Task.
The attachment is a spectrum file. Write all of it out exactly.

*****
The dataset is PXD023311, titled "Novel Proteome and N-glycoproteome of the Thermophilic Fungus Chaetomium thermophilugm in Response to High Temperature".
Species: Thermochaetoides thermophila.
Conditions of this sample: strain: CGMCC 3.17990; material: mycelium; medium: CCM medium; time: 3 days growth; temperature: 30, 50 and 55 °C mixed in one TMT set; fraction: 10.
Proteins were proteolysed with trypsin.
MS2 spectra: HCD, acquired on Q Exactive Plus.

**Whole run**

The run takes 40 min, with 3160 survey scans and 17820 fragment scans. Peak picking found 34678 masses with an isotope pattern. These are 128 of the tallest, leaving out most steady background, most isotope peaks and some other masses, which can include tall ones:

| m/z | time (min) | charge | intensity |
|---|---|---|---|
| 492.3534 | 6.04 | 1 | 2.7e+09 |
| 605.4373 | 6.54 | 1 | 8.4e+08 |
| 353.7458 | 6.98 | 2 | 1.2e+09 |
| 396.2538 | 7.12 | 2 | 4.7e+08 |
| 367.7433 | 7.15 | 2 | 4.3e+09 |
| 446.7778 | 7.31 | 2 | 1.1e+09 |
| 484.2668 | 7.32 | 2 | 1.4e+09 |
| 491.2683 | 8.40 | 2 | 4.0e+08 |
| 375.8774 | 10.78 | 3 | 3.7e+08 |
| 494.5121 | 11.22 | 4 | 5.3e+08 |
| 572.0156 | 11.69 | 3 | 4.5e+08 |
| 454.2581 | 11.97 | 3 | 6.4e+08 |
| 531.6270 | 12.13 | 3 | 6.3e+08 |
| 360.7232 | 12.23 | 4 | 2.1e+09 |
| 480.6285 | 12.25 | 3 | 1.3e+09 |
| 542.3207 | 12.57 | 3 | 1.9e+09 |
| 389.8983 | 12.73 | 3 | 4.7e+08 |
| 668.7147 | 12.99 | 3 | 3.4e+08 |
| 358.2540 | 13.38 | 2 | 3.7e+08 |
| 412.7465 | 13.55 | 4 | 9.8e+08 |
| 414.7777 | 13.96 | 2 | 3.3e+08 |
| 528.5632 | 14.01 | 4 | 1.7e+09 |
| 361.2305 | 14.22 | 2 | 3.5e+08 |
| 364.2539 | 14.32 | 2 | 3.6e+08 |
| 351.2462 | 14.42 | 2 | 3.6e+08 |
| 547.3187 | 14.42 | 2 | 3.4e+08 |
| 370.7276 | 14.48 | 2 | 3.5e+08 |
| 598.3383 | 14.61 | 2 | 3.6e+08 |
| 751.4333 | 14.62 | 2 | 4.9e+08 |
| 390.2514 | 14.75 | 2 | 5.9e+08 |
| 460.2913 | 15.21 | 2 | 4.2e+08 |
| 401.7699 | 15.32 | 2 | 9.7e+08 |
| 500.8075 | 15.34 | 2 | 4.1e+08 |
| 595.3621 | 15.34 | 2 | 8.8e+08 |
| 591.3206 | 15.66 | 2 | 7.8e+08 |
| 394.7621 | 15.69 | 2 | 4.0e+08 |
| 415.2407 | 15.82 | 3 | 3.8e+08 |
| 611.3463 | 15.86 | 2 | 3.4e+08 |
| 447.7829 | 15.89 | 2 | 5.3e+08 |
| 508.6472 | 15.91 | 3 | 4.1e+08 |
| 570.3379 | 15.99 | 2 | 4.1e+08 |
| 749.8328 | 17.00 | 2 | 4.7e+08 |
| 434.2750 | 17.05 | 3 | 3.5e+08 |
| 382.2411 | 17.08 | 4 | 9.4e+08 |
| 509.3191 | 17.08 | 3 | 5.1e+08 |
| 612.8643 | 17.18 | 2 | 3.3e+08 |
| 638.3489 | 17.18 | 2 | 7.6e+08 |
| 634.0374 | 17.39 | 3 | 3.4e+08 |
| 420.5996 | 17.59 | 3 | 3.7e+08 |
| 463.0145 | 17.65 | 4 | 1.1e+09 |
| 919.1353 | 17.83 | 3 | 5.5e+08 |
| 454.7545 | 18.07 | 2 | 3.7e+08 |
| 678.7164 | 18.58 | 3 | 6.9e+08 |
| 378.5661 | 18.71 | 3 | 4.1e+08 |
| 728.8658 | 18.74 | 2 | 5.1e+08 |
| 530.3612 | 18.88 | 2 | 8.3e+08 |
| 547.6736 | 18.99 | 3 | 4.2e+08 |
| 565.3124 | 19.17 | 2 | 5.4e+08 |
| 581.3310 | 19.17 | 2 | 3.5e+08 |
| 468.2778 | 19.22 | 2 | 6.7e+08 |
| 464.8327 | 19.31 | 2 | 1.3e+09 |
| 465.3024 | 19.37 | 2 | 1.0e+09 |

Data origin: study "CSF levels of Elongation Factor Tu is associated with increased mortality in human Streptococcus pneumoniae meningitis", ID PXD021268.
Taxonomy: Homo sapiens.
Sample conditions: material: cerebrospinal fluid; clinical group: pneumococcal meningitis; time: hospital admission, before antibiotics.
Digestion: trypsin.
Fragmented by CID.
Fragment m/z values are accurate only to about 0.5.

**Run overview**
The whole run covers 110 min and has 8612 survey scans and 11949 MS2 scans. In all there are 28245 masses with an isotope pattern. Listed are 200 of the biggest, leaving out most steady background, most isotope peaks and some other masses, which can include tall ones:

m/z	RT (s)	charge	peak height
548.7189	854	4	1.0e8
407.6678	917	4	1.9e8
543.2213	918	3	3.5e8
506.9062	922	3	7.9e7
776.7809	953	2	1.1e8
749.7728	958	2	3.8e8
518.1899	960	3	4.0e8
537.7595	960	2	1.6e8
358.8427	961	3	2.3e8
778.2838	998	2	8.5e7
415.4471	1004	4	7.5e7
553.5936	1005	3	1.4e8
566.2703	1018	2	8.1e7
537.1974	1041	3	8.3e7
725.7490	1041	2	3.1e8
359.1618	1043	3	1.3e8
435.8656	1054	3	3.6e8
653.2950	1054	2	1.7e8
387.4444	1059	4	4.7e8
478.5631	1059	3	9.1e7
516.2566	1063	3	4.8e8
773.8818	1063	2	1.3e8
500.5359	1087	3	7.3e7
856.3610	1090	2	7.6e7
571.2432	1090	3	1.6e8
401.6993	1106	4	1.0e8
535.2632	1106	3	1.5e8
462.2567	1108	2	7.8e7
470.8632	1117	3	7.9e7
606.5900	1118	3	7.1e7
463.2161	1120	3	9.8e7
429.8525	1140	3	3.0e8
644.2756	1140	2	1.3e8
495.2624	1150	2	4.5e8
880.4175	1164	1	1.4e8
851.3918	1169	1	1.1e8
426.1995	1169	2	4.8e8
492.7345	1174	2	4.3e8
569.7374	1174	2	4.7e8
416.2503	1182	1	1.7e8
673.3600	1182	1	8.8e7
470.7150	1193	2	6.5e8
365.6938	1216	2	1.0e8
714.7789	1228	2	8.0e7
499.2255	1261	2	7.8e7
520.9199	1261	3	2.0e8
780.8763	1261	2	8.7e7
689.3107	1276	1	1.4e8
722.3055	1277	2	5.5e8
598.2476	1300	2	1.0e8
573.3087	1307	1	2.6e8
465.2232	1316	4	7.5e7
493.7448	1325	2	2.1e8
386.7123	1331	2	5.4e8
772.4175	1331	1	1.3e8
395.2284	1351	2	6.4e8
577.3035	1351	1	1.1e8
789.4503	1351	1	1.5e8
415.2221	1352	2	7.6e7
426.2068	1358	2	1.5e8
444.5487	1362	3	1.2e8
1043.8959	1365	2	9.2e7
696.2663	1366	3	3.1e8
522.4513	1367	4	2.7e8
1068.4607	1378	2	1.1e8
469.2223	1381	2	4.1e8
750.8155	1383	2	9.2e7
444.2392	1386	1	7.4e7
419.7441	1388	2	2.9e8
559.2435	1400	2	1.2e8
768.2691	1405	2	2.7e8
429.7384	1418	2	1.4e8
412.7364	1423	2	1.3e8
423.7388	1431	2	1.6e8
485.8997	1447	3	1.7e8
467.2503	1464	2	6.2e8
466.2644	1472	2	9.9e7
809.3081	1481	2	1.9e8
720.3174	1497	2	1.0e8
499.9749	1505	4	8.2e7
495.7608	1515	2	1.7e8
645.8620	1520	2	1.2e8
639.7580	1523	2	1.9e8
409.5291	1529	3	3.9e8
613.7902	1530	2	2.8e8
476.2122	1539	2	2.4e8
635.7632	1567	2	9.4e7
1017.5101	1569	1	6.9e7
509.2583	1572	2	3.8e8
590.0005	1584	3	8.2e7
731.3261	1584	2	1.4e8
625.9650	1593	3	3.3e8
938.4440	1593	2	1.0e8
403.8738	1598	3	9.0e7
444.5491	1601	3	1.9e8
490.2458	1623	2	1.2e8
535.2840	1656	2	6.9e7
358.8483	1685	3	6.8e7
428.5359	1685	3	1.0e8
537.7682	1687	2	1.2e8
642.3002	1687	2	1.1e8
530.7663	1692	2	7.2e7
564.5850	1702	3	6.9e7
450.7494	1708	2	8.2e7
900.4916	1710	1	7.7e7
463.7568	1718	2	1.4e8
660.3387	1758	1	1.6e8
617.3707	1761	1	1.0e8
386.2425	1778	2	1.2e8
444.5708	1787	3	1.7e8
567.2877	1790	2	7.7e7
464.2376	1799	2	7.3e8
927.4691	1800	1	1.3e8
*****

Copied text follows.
The dataset is PXD023311, titled "Novel Proteome and N-glycoproteome of the Thermophilic Fungus Chaetomium thermophilugm in Response to High Temperature".
Species: Thermochaetoides thermophila.
Conditions of this sample: strain: CGMCC 3.17990; material: mycelium; medium: CCM medium; time: 3 days growth; temperature: 30, 50 and 55 °C mixed in one TMT set; fraction: 10.
Proteins were proteolysed with trypsin.
MS2 spectra: HCD, acquired on Q Exactive Plus.

**Whole run**

The run takes 40 min, with 3160 survey scans and 17820 fragment scans. Peak picking found 34678 masses with an isotope pattern. These are 128 of the tallest, leaving out most steady background, most isotope peaks and some other masses, which can include tall ones:

| m/z | time (min) | charge | intensity |
|---|---|---|---|
| 492.3534 | 6.04 | 1 | 2.7e+09 |
| 605.4373 | 6.54 | 1 | 8.4e+08 |
| 353.7458 | 6.98 | 2 | 1.2e+09 |
| 396.2538 | 7.12 | 2 | 4.7e+08 |
| 367.7433 | 7.15 | 2 | 4.3e+09 |
| 446.7778 | 7.31 | 2 | 1.1e+09 |
| 484.2668 | 7.32 | 2 | 1.4e+09 |
| 491.2683 | 8.40 | 2 | 4.0e+08 |
| 375.8774 | 10.78 | 3 | 3.7e+08 |
| 494.5121 | 11.22 | 4 | 5.3e+08 |
| 572.0156 | 11.69 | 3 | 4.5e+08 |
| 454.2581 | 11.97 | 3 | 6.4e+08 |
| 531.6270 | 12.13 | 3 | 6.3e+08 |
| 360.7232 | 12.23 | 4 | 2.1e+09 |
| 480.6285 | 12.25 | 3 | 1.3e+09 |
| 542.3207 | 12.57 | 3 | 1.9e+09 |
| 389.8983 | 12.73 | 3 | 4.7e+08 |
| 668.7147 | 12.99 | 3 | 3.4e+08 |
| 358.2540 | 13.38 | 2 | 3.7e+08 |
| 412.7465 | 13.55 | 4 | 9.8e+08 |
| 414.7777 | 13.96 | 2 | 3.3e+08 |
| 528.5632 | 14.01 | 4 | 1.7e+09 |
| 361.2305 | 14.22 | 2 | 3.5e+08 |
| 364.2539 | 14.32 | 2 | 3.6e+08 |
| 351.2462 | 14.42 | 2 | 3.6e+08 |
| 547.3187 | 14.42 | 2 | 3.4e+08 |
| 370.7276 | 14.48 | 2 | 3.5e+08 |
| 598.3383 | 14.61 | 2 | 3.6e+08 |
| 751.4333 | 14.62 | 2 | 4.9e+08 |
| 390.2514 | 14.75 | 2 | 5.9e+08 |
| 460.2913 | 15.21 | 2 | 4.2e+08 |
| 401.7699 | 15.32 | 2 | 9.7e+08 |
| 500.8075 | 15.34 | 2 | 4.1e+08 |
| 595.3621 | 15.34 | 2 | 8.8e+08 |
| 591.3206 | 15.66 | 2 | 7.8e+08 |
| 394.7621 | 15.69 | 2 | 4.0e+08 |
| 415.2407 | 15.82 | 3 | 3.8e+08 |
| 611.3463 | 15.86 | 2 | 3.4e+08 |
| 447.7829 | 15.89 | 2 | 5.3e+08 |
| 508.6472 | 15.91 | 3 | 4.1e+08 |
| 570.3379 | 15.99 | 2 | 4.1e+08 |
| 749.8328 | 17.00 | 2 | 4.7e+08 |
| 434.2750 | 17.05 | 3 | 3.5e+08 |
| 382.2411 | 17.08 | 4 | 9.4e+08 |
| 509.3191 | 17.08 | 3 | 5.1e+08 |
| 612.8643 | 17.18 | 2 | 3.3e+08 |
| 638.3489 | 17.18 | 2 | 7.6e+08 |
| 634.0374 | 17.39 | 3 | 3.4e+08 |
| 420.5996 | 17.59 | 3 | 3.7e+08 |
| 463.0145 | 17.65 | 4 | 1.1e+09 |
| 919.1353 | 17.83 | 3 | 5.5e+08 |
| 454.7545 | 18.07 | 2 | 3.7e+08 |
| 678.7164 | 18.58 | 3 | 6.9e+08 |
| 378.5661 | 18.71 | 3 | 4.1e+08 |
| 728.8658 | 18.74 | 2 | 5.1e+08 |
| 530.3612 | 18.88 | 2 | 8.3e+08 |
| 547.6736 | 18.99 | 3 | 4.2e+08 |
| 565.3124 | 19.17 | 2 | 5.4e+08 |
| 581.3310 | 19.17 | 2 | 3.5e+08 |
| 468.2778 | 19.22 | 2 | 6.7e+08 |
| 464.8327 | 19.31 | 2 | 1.3e+09 |
| 465.3024 | 19.37 | 2 | 1.0e+09 |

Data origin: study "CSF levels of Elongation Factor Tu is associated with increased mortality in human Streptococcus pneumoniae meningitis", ID PXD021268.
Taxonomy: Homo sapiens.
Sample conditions: material: cerebrospinal fluid; clinical group: pneumococcal meningitis; time: hospital admission, before antibiotics.
Digestion: trypsin.
Fragmented by CID.
Fragment m/z values are accurate only to about 0.5.

**Run overview**
The whole run covers 110 min and has 8612 survey scans and 11949 MS2 scans. In all there are 28245 masses with an isotope pattern. Listed are 200 of the biggest, leaving out most steady background, most isotope peaks and some other masses, which can include tall ones:

m/z	RT (s)	charge	peak height
548.7189	854	4	1.0e8
407.6678	917	4	1.9e8
543.2213	918	3	3.5e8
506.9062	922	3	7.9e7
776.7809	953	2	1.1e8
749.7728	958	2	3.8e8
518.1899	960	3	4.0e8
537.7595	960	2	1.6e8
358.8427	961	3	2.3e8
778.2838	998	2	8.5e7
415.4471	1004	4	7.5e7
553.5936	1005	3	1.4e8
566.2703	1018	2	8.1e7
537.1974	1041	3	8.3e7
725.7490	1041	2	3.1e8
359.1618	1043	3	1.3e8
435.8656	1054	3	3.6e8
653.2950	1054	2	1.7e8
387.4444	1059	4	4.7e8
478.5631	1059	3	9.1e7
516.2566	1063	3	4.8e8
773.8818	1063	2	1.3e8
500.5359	1087	3	7.3e7
856.3610	1090	2	7.6e7
571.2432	1090	3	1.6e8
401.6993	1106	4	1.0e8
535.2632	1106	3	1.5e8
462.2567	1108	2	7.8e7
470.8632	1117	3	7.9e7
606.5900	1118	3	7.1e7
463.2161	1120	3	9.8e7
429.8525	1140	3	3.0e8
644.2756	1140	2	1.3e8
495.2624	1150	2	4.5e8
880.4175	1164	1	1.4e8
851.3918	1169	1	1.1e8
426.1995	1169	2	4.8e8
492.7345	1174	2	4.3e8
569.7374	1174	2	4.7e8
416.2503	1182	1	1.7e8
673.3600	1182	1	8.8e7
470.7150	1193	2	6.5e8
365.6938	1216	2	1.0e8
714.7789	1228	2	8.0e7
499.2255	1261	2	7.8e7
520.9199	1261	3	2.0e8
780.8763	1261	2	8.7e7
689.3107	1276	1	1.4e8
722.3055	1277	2	5.5e8
598.2476	1300	2	1.0e8
573.3087	1307	1	2.6e8
465.2232	1316	4	7.5e7
493.7448	1325	2	2.1e8
386.7123	1331	2	5.4e8
772.4175	1331	1	1.3e8
395.2284	1351	2	6.4e8
577.3035	1351	1	1.1e8
789.4503	1351	1	1.5e8
415.2221	1352	2	7.6e7
426.2068	1358	2	1.5e8
444.5487	1362	3	1.2e8
1043.8959	1365	2	9.2e7
696.2663	1366	3	3.1e8
522.4513	1367	4	2.7e8
1068.4607	1378	2	1.1e8
469.2223	1381	2	4.1e8
750.8155	1383	2	9.2e7
444.2392	1386	1	7.4e7
419.7441	1388	2	2.9e8
559.2435	1400	2	1.2e8
768.2691	1405	2	2.7e8
429.7384	1418	2	1.4e8
412.7364	1423	2	1.3e8
423.7388	1431	2	1.6e8
485.8997	1447	3	1.7e8
467.2503	1464	2	6.2e8
466.2644	1472	2	9.9e7
809.3081	1481	2	1.9e8
720.3174	1497	2	1.0e8
499.9749	1505	4	8.2e7
495.7608	1515	2	1.7e8
645.8620	1520	2	1.2e8
639.7580	1523	2	1.9e8
409.5291	1529	3	3.9e8
613.7902	1530	2	2.8e8
476.2122	1539	2	2.4e8
635.7632	1567	2	9.4e7
1017.5101	1569	1	6.9e7
509.2583	1572	2	3.8e8
590.0005	1584	3	8.2e7
731.3261	1584	2	1.4e8
625.9650	1593	3	3.3e8
938.4440	1593	2	1.0e8
403.8738	1598	3	9.0e7
444.5491	1601	3	1.9e8
490.2458	1623	2	1.2e8
535.2840	1656	2	6.9e7
358.8483	1685	3	6.8e7
428.5359	1685	3	1.0e8
537.7682	1687	2	1.2e8
642.3002	1687	2	1.1e8
530.7663	1692	2	7.2e7
564.5850	1702	3	6.9e7
450.7494	1708	2	8.2e7
900.4916	1710	1	7.7e7
463.7568	1718	2	1.4e8
660.3387	1758	1	1.6e8
617.3707	1761	1	1.0e8
386.2425	1778	2	1.2e8
444.5708	1787	3	1.7e8
567.2877	1790	2	7.7e7
464.2376	1799	2	7.3e8
927.4691	1800	1	1.3e8